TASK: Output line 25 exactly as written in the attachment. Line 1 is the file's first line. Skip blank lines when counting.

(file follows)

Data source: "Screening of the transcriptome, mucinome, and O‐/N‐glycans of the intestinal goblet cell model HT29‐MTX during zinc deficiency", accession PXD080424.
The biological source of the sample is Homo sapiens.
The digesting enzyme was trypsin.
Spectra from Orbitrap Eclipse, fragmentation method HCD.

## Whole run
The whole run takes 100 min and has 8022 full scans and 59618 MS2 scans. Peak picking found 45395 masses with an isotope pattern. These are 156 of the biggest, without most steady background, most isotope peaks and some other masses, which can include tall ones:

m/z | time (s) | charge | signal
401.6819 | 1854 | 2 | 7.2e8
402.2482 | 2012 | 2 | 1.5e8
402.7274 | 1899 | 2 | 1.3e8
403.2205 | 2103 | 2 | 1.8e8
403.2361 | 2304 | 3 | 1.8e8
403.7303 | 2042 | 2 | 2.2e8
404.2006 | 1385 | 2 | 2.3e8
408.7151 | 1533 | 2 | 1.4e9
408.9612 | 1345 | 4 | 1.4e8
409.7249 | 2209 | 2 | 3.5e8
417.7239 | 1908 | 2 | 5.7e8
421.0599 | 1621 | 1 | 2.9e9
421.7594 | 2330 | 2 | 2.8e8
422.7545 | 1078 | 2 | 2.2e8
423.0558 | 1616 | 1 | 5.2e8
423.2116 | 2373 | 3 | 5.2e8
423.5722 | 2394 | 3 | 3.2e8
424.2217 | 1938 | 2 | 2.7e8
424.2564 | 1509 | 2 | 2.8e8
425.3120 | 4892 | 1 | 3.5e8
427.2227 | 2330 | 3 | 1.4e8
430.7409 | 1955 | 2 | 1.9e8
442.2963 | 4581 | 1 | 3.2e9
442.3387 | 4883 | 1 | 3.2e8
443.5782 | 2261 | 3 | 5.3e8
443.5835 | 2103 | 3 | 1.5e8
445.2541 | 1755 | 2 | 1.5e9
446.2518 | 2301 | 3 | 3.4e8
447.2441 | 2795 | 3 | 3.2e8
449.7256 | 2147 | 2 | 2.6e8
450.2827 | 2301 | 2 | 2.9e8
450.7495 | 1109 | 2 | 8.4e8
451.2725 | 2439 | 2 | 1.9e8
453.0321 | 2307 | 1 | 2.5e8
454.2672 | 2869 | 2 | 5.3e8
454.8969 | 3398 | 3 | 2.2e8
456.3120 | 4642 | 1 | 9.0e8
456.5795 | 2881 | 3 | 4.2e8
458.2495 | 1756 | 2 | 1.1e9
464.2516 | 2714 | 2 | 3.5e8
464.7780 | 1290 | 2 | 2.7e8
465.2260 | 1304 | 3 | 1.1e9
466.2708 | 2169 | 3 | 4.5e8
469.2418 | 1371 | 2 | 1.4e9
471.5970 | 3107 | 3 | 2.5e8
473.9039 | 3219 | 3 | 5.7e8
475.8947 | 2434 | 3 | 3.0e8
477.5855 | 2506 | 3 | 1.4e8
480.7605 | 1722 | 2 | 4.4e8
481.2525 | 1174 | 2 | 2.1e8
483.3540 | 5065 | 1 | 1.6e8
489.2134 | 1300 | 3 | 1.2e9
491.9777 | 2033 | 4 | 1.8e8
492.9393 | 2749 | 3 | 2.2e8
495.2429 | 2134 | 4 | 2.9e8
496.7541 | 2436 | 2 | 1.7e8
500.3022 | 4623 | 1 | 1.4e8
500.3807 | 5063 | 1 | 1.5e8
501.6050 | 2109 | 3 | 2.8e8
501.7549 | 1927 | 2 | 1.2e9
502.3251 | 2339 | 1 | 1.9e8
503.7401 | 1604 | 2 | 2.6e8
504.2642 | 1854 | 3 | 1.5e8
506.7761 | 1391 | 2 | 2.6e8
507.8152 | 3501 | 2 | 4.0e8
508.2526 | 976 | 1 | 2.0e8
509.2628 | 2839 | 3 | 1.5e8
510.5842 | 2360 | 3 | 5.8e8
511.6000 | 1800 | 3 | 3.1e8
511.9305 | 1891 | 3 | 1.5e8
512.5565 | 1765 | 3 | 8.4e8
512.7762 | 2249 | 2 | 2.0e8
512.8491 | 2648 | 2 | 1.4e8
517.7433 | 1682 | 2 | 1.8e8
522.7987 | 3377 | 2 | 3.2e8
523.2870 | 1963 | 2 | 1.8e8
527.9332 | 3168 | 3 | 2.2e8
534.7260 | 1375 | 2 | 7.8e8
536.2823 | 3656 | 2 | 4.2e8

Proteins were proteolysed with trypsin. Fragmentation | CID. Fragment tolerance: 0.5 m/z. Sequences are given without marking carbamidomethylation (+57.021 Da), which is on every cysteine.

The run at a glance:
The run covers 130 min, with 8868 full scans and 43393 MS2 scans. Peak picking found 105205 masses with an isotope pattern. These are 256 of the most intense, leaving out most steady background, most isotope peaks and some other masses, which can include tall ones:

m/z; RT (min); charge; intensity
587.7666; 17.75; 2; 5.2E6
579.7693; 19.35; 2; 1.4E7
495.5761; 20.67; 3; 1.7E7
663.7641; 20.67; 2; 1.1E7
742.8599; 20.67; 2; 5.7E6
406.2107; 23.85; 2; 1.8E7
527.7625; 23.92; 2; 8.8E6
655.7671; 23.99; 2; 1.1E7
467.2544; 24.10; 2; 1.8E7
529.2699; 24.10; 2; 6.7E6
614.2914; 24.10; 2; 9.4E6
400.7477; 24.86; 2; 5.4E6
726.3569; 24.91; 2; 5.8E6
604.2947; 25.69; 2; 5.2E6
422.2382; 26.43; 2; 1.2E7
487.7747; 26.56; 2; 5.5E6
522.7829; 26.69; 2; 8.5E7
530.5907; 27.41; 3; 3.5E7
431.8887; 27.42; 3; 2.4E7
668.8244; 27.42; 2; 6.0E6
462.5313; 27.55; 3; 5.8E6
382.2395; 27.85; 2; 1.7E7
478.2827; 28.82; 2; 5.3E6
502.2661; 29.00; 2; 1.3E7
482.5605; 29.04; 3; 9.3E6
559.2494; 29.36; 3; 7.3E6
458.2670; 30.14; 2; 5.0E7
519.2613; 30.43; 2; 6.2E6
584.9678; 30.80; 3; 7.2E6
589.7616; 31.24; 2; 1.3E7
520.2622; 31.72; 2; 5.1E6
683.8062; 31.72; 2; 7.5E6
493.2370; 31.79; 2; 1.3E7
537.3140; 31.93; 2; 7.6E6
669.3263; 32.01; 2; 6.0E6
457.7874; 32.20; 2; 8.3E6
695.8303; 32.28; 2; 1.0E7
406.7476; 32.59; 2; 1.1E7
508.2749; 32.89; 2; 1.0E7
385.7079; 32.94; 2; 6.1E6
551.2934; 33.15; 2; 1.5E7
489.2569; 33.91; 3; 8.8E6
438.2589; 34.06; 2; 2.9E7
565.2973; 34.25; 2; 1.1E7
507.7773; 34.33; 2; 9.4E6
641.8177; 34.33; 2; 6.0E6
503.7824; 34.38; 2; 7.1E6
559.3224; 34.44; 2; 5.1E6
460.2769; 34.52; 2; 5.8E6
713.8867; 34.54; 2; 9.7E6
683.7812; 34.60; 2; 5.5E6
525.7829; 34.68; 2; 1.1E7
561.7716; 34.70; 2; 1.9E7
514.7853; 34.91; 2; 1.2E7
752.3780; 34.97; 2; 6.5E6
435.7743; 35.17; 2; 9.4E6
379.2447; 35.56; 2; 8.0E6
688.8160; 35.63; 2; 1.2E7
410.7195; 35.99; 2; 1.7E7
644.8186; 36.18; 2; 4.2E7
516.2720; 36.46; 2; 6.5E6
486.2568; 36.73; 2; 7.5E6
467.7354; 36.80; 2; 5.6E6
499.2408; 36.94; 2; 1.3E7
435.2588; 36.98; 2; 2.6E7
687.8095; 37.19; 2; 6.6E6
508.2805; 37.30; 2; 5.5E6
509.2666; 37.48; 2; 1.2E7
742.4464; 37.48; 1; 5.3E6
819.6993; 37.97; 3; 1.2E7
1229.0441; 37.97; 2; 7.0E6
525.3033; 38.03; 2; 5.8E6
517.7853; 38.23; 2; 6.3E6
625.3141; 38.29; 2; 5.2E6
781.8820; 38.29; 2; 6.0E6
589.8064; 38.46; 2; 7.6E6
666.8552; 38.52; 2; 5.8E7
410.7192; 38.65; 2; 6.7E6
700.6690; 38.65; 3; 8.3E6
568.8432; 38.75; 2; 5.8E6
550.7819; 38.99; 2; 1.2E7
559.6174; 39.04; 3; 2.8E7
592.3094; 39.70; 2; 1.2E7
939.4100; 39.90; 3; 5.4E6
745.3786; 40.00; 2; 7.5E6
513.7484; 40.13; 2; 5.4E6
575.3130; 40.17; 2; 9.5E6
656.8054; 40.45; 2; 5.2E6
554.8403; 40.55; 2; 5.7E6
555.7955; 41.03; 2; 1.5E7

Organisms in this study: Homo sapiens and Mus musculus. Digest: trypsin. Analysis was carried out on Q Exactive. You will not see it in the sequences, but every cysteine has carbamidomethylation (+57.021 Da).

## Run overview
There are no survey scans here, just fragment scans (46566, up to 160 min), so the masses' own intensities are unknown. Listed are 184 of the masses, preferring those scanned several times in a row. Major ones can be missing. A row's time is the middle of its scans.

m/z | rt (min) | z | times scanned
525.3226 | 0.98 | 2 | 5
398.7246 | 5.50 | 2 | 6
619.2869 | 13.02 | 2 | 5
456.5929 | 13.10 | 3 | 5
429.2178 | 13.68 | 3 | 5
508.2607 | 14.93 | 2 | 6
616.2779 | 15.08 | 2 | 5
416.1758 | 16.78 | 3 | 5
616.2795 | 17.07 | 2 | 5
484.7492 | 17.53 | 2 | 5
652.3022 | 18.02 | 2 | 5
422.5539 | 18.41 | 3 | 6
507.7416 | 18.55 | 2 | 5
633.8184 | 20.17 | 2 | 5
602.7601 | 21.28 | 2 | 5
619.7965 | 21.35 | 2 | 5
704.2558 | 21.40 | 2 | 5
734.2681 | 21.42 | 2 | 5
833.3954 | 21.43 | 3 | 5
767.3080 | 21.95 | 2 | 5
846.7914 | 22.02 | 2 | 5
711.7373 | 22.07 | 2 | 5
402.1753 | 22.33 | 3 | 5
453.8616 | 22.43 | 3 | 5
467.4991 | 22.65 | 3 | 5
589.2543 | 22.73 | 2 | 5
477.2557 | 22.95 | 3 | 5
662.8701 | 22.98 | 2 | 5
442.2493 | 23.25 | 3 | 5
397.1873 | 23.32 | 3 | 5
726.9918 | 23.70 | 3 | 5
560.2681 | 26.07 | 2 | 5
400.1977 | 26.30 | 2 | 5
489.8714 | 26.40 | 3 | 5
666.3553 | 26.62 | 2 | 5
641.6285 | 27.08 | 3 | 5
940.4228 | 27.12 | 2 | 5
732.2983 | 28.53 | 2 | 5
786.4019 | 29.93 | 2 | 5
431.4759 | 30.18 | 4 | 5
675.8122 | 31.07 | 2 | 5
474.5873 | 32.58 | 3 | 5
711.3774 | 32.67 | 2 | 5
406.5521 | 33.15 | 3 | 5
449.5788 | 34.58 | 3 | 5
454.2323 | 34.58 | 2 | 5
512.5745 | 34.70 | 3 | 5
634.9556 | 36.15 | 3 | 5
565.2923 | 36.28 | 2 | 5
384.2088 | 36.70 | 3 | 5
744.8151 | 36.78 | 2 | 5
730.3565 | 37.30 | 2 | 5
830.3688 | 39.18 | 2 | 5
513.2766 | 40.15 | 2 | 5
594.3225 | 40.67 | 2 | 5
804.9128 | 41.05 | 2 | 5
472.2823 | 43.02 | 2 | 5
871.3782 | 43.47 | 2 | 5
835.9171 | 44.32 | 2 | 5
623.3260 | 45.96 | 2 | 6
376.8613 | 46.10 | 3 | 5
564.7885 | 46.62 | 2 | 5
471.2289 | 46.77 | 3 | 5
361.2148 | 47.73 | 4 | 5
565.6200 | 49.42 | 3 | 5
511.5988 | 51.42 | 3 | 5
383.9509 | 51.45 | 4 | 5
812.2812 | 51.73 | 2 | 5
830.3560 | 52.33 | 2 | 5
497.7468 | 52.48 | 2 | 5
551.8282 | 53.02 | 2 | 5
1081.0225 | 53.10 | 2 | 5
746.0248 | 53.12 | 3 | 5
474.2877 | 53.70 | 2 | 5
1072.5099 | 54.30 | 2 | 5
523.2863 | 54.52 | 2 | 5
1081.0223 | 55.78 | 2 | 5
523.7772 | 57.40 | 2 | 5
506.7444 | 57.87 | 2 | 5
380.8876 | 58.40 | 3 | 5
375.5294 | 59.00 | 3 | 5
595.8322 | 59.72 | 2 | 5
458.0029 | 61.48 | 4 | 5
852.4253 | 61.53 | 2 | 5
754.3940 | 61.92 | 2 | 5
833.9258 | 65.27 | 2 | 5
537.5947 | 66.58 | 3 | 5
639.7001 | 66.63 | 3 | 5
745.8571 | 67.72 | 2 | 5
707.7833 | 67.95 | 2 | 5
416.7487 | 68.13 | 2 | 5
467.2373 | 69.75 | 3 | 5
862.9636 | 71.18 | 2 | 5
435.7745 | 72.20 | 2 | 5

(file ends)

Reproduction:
424.2217 | 1938 | 2 | 2.7e8